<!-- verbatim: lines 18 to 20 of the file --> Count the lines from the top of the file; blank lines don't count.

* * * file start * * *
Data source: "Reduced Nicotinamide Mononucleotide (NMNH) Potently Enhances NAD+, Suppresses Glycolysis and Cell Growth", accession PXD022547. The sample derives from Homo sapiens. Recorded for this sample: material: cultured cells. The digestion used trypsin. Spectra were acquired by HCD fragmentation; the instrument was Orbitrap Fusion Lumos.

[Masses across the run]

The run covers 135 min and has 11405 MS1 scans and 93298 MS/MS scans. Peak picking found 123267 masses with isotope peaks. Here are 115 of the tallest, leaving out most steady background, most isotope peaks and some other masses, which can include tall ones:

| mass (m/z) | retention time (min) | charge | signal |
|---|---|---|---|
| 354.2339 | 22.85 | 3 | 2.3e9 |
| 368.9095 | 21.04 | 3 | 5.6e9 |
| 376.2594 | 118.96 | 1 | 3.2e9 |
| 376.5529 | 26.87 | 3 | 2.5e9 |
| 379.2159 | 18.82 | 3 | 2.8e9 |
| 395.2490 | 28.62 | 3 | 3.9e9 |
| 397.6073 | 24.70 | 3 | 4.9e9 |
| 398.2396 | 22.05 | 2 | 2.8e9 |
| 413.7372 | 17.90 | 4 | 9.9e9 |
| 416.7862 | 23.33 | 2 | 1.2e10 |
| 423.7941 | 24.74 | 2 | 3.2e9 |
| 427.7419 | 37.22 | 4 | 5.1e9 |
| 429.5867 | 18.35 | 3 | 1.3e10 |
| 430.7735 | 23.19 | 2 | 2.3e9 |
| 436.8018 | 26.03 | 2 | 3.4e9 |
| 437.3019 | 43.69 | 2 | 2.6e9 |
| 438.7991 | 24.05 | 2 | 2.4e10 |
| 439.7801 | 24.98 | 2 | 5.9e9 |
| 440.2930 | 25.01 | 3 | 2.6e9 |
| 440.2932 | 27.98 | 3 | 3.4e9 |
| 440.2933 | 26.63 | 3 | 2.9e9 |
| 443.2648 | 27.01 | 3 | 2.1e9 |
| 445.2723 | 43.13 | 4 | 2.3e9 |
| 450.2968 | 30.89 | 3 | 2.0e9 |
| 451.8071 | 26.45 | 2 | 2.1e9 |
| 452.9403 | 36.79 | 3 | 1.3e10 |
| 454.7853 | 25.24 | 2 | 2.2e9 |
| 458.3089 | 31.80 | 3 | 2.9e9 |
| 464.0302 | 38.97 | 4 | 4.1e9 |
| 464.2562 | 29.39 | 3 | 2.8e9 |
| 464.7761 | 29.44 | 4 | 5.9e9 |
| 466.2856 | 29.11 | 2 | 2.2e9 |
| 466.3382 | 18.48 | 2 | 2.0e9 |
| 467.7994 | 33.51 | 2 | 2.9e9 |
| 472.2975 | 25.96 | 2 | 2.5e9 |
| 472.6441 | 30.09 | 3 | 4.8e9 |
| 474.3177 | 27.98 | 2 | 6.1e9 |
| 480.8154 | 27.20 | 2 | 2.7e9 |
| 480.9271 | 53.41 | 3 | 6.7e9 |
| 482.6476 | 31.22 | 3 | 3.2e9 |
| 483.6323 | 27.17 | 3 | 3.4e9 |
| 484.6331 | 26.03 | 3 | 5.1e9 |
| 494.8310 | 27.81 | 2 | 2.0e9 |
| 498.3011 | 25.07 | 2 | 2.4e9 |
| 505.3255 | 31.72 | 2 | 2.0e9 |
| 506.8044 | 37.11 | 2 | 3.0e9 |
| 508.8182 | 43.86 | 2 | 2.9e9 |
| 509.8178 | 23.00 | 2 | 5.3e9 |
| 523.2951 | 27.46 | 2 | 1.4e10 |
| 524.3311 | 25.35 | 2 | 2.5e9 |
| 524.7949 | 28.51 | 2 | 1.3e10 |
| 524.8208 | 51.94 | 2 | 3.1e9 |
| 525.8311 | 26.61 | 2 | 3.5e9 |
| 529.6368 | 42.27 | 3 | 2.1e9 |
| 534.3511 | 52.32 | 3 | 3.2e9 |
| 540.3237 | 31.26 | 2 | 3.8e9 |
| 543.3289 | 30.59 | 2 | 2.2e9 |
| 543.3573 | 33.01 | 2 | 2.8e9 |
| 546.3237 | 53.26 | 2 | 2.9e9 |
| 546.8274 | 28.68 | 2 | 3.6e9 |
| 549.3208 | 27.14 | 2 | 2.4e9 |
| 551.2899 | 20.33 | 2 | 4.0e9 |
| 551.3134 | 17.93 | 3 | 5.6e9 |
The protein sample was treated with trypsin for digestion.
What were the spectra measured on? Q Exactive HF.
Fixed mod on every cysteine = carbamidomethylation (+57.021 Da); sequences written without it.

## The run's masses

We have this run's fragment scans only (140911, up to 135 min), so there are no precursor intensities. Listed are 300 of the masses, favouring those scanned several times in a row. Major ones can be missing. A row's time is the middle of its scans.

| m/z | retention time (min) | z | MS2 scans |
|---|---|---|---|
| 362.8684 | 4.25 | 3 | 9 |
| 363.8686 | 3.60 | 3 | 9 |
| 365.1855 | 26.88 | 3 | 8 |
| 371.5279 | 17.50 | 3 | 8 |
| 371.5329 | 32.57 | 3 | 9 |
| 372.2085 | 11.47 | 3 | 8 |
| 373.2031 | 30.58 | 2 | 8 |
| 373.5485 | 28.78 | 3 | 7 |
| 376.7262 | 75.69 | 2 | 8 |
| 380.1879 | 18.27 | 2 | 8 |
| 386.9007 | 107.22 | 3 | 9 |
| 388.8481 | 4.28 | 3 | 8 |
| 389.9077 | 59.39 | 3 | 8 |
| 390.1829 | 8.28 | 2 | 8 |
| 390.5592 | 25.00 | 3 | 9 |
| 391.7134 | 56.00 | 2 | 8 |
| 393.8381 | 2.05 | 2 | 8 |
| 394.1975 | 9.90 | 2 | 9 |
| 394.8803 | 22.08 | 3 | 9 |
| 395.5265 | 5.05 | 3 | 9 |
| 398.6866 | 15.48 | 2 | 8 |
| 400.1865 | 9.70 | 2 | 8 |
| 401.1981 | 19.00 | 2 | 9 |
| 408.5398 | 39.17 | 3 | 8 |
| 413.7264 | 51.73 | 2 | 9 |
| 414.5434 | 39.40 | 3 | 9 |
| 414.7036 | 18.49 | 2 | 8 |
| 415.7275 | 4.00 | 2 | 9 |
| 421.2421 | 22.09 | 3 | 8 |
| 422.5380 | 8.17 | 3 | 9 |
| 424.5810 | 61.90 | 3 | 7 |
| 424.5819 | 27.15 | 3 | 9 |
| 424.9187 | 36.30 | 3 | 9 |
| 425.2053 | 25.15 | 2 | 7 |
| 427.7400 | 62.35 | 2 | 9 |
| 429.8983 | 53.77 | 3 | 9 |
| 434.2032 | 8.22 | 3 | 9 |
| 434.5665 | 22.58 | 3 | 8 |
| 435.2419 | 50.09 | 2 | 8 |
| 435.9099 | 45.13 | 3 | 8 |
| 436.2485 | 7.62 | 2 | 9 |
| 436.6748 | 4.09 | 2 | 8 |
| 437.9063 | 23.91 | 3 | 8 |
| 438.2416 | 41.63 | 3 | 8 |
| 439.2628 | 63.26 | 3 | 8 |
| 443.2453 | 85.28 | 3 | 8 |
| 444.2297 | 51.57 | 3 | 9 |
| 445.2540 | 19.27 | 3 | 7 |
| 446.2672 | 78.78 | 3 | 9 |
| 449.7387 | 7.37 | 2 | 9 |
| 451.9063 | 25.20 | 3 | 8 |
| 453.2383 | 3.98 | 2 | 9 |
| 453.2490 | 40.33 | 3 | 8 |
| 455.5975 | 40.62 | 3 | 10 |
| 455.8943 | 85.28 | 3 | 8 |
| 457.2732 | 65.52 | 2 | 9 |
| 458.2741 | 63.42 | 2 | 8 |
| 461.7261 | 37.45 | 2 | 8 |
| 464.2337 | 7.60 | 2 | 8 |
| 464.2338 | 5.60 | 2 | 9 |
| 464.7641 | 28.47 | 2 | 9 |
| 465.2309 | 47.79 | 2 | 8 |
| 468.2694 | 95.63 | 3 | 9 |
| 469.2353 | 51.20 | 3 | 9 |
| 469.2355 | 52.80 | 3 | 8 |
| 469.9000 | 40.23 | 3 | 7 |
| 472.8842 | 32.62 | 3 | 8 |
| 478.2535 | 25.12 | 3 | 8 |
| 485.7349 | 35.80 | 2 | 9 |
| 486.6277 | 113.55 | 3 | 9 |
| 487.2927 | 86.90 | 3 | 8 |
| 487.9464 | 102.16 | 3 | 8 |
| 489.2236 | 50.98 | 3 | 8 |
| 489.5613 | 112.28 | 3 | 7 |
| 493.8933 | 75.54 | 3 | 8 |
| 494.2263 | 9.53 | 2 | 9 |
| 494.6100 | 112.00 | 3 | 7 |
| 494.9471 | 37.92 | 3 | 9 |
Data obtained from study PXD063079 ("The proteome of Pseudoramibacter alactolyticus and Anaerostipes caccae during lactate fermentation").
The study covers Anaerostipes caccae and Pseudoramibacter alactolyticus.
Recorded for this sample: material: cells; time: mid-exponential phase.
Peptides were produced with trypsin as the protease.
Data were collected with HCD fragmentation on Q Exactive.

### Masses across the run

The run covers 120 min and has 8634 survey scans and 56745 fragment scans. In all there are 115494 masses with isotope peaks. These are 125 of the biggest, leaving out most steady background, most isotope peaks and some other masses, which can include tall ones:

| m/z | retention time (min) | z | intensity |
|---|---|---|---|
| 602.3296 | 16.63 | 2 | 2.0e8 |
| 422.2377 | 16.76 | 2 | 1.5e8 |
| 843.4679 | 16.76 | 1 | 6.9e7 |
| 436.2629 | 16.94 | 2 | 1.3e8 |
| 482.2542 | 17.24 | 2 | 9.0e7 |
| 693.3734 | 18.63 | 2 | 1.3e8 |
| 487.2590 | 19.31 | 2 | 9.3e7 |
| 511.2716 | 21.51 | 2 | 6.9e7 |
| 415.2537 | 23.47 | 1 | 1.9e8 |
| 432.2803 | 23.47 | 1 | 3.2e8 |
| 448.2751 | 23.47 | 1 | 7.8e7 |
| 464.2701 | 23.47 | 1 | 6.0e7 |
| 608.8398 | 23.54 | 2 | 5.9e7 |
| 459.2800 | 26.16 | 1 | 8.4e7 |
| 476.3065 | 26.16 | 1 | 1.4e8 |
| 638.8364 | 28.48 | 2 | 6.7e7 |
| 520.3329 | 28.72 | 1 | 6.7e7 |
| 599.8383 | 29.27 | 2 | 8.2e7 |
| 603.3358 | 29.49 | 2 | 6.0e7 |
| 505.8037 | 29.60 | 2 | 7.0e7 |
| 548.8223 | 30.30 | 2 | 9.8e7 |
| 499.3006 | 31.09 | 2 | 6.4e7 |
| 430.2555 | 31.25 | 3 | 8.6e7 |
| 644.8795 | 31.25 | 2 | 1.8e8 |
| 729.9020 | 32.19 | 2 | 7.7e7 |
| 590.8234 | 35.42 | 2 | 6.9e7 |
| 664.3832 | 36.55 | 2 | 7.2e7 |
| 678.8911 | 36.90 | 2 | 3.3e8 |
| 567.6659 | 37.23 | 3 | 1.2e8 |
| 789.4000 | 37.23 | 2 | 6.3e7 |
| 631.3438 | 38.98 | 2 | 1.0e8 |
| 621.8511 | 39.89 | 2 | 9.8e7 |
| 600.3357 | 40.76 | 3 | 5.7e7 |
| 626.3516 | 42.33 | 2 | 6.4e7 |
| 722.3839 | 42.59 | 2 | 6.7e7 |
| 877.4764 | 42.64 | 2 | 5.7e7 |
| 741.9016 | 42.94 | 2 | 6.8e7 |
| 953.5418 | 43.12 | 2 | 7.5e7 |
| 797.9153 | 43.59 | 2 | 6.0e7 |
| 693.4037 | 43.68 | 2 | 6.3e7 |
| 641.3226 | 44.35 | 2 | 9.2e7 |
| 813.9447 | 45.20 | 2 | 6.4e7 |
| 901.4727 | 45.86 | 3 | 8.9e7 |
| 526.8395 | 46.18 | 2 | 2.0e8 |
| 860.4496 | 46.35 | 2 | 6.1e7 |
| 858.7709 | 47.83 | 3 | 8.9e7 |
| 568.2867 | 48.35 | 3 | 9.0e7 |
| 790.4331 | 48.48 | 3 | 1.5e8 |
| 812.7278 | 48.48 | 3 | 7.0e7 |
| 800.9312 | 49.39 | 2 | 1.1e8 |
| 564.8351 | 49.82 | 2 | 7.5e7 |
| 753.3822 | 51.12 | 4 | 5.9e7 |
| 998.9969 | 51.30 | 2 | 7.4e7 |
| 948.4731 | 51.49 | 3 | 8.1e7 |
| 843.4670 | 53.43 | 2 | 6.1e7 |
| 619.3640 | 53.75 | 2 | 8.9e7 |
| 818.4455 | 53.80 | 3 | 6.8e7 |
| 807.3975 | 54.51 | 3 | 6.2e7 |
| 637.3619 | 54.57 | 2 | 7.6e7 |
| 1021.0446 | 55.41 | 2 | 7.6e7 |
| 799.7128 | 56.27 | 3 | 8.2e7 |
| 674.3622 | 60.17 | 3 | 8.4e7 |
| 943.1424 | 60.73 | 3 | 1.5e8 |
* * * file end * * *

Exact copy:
| 429.5867 | 18.35 | 3 | 1.3e10 |
| 430.7735 | 23.19 | 2 | 2.3e9 |
| 436.8018 | 26.03 | 2 | 3.4e9 |